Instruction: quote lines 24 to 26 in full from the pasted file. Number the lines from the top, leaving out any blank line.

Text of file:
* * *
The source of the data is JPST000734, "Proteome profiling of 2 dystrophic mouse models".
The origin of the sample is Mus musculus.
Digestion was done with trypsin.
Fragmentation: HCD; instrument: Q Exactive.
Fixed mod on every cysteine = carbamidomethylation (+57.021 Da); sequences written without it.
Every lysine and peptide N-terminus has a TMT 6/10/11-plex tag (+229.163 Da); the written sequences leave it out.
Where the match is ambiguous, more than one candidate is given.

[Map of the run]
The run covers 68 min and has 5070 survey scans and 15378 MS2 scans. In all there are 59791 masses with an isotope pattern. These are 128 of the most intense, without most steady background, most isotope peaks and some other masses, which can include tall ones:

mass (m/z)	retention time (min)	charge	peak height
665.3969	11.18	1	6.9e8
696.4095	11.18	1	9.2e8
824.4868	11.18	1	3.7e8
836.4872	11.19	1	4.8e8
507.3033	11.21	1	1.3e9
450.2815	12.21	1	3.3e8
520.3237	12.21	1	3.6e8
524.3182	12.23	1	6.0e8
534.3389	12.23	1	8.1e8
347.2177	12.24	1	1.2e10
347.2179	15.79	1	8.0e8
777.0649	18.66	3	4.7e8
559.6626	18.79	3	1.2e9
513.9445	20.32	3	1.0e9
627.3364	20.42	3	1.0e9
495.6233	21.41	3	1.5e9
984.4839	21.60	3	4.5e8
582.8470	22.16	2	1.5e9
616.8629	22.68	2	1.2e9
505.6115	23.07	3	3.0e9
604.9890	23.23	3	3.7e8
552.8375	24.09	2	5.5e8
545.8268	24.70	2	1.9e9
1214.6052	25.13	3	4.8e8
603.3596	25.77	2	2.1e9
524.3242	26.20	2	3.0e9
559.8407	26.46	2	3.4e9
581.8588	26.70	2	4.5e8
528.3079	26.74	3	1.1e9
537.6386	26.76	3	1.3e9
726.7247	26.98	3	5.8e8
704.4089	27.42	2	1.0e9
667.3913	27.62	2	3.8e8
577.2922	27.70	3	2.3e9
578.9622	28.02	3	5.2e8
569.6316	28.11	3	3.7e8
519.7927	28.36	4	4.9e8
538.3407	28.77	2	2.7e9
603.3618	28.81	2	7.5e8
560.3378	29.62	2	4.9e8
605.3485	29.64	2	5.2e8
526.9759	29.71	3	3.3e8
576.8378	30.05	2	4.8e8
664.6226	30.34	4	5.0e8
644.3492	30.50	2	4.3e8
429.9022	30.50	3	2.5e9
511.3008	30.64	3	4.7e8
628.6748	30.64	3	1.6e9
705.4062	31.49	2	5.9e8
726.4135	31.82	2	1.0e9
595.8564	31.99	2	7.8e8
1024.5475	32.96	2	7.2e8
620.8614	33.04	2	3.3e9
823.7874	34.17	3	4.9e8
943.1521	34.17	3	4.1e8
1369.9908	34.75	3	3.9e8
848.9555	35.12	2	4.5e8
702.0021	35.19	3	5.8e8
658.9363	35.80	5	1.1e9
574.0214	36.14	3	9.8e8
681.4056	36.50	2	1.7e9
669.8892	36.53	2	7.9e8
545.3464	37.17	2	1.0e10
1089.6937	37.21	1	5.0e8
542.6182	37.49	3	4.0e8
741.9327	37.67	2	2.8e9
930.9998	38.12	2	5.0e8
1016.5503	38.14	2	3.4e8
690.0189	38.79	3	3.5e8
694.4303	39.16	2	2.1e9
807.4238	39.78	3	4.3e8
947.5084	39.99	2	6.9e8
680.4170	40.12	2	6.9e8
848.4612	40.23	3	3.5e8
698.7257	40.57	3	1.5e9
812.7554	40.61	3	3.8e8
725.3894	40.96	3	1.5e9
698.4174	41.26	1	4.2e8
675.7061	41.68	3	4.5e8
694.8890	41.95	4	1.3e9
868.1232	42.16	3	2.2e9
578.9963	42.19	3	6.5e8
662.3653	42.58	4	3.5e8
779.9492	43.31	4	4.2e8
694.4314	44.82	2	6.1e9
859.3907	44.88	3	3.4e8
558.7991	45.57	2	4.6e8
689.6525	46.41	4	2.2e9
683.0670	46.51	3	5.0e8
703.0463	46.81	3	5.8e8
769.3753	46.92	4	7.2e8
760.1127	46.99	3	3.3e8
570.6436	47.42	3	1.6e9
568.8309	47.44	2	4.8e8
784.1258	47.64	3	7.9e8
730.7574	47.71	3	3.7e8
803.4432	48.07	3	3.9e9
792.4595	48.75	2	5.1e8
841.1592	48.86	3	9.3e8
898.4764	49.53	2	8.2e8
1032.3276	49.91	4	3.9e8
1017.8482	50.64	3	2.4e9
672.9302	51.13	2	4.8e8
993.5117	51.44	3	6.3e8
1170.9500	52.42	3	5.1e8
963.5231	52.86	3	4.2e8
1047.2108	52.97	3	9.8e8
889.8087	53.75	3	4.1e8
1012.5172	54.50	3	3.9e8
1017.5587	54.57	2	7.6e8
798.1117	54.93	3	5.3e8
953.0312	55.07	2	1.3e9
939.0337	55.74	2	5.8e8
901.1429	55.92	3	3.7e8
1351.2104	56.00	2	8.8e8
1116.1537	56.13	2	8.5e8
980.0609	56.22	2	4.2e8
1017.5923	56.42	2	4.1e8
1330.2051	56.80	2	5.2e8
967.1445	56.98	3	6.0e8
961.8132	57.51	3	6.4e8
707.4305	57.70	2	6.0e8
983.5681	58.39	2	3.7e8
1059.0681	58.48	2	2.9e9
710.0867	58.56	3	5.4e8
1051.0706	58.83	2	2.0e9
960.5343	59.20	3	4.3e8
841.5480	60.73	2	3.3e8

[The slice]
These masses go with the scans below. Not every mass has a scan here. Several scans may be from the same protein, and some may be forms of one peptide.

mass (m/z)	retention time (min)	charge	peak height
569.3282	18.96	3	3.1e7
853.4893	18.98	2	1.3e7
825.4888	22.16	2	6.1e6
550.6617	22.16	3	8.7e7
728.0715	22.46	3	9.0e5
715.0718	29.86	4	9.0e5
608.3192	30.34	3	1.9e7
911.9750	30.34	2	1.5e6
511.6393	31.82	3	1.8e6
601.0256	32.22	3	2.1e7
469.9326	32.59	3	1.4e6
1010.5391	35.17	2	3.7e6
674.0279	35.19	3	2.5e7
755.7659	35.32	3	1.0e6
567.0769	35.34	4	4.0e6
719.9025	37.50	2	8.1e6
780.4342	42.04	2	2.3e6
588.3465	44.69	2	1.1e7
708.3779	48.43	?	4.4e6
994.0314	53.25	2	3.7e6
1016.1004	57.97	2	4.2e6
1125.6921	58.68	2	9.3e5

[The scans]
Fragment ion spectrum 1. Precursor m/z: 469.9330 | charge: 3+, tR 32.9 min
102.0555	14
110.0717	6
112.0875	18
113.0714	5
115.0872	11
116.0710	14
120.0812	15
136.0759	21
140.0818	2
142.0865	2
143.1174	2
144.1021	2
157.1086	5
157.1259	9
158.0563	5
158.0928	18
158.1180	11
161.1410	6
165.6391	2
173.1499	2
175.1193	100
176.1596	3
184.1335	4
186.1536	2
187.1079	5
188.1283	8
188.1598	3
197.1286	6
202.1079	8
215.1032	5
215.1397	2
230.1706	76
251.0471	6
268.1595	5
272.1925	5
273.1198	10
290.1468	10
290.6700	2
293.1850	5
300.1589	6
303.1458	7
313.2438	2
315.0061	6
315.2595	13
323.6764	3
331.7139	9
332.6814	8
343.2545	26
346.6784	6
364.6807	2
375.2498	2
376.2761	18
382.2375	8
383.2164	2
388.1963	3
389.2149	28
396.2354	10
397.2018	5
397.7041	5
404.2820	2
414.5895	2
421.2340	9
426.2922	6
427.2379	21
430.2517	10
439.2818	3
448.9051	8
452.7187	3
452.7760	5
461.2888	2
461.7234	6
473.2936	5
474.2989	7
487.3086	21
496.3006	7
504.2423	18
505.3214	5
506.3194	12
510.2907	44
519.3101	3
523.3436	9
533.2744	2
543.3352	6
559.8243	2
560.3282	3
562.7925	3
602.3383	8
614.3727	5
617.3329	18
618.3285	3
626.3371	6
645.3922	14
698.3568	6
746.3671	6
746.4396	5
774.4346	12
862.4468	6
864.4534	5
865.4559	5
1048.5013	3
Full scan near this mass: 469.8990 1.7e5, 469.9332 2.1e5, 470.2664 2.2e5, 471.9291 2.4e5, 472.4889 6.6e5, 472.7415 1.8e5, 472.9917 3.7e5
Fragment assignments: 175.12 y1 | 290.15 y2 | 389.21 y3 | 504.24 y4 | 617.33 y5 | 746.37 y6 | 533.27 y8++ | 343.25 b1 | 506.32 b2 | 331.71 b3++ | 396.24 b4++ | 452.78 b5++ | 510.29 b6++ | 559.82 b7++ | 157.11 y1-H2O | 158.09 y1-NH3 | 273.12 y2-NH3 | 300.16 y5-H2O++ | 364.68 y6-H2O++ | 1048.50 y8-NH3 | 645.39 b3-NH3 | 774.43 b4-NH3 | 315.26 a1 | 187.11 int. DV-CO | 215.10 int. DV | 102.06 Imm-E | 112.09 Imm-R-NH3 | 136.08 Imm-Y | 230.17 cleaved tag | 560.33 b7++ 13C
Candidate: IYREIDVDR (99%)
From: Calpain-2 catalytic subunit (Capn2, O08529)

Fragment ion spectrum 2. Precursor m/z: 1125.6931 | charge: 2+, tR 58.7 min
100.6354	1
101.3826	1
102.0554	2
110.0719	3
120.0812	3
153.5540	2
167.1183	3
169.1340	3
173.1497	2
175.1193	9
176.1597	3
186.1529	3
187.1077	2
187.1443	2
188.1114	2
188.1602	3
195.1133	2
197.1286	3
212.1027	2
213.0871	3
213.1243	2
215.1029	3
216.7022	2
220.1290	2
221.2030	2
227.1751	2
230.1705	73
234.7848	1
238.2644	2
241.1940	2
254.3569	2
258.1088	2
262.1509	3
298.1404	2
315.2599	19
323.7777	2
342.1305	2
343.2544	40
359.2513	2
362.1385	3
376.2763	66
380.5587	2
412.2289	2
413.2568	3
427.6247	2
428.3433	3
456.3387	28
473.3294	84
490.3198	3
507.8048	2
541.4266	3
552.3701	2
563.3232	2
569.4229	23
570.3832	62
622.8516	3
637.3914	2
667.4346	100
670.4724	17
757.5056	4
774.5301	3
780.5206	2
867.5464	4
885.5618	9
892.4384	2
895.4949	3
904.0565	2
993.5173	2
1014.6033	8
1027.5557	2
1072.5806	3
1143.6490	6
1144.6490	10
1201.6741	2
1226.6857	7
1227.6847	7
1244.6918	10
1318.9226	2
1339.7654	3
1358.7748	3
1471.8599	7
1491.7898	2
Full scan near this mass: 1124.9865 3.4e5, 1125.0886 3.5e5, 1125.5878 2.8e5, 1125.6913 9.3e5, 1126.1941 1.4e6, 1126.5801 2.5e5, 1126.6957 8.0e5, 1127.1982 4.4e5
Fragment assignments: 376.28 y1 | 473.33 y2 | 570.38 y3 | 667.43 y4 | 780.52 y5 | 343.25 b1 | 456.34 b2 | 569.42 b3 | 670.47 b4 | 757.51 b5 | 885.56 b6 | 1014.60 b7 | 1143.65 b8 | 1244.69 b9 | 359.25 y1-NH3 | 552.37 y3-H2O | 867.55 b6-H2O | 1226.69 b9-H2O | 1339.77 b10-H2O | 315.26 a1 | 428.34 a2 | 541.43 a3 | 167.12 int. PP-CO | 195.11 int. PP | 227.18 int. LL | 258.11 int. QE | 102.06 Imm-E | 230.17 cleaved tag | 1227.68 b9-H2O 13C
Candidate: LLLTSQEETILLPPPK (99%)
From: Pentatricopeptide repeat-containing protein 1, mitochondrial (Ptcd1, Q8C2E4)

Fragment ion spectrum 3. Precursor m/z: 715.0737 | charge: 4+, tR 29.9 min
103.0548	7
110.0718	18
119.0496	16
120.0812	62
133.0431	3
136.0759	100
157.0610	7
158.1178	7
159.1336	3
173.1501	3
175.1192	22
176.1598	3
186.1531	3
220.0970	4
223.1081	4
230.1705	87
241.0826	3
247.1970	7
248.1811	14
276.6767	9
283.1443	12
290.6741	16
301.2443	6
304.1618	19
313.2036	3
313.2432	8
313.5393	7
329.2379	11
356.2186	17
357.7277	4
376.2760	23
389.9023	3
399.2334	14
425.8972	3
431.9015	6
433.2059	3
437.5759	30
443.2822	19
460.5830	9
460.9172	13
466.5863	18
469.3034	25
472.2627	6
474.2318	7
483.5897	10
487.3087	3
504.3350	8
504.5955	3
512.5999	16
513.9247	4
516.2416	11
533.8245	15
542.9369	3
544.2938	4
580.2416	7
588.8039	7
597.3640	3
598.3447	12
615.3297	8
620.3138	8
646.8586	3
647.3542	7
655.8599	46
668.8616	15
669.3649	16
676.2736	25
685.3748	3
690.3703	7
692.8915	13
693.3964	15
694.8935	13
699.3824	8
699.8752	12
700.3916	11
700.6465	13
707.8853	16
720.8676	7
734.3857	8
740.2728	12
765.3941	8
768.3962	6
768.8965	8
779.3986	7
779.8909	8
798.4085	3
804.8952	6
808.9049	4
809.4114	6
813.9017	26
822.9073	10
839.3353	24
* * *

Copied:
513.9445	20.32	3	1.0e9
627.3364	20.42	3	1.0e9
495.6233	21.41	3	1.5e9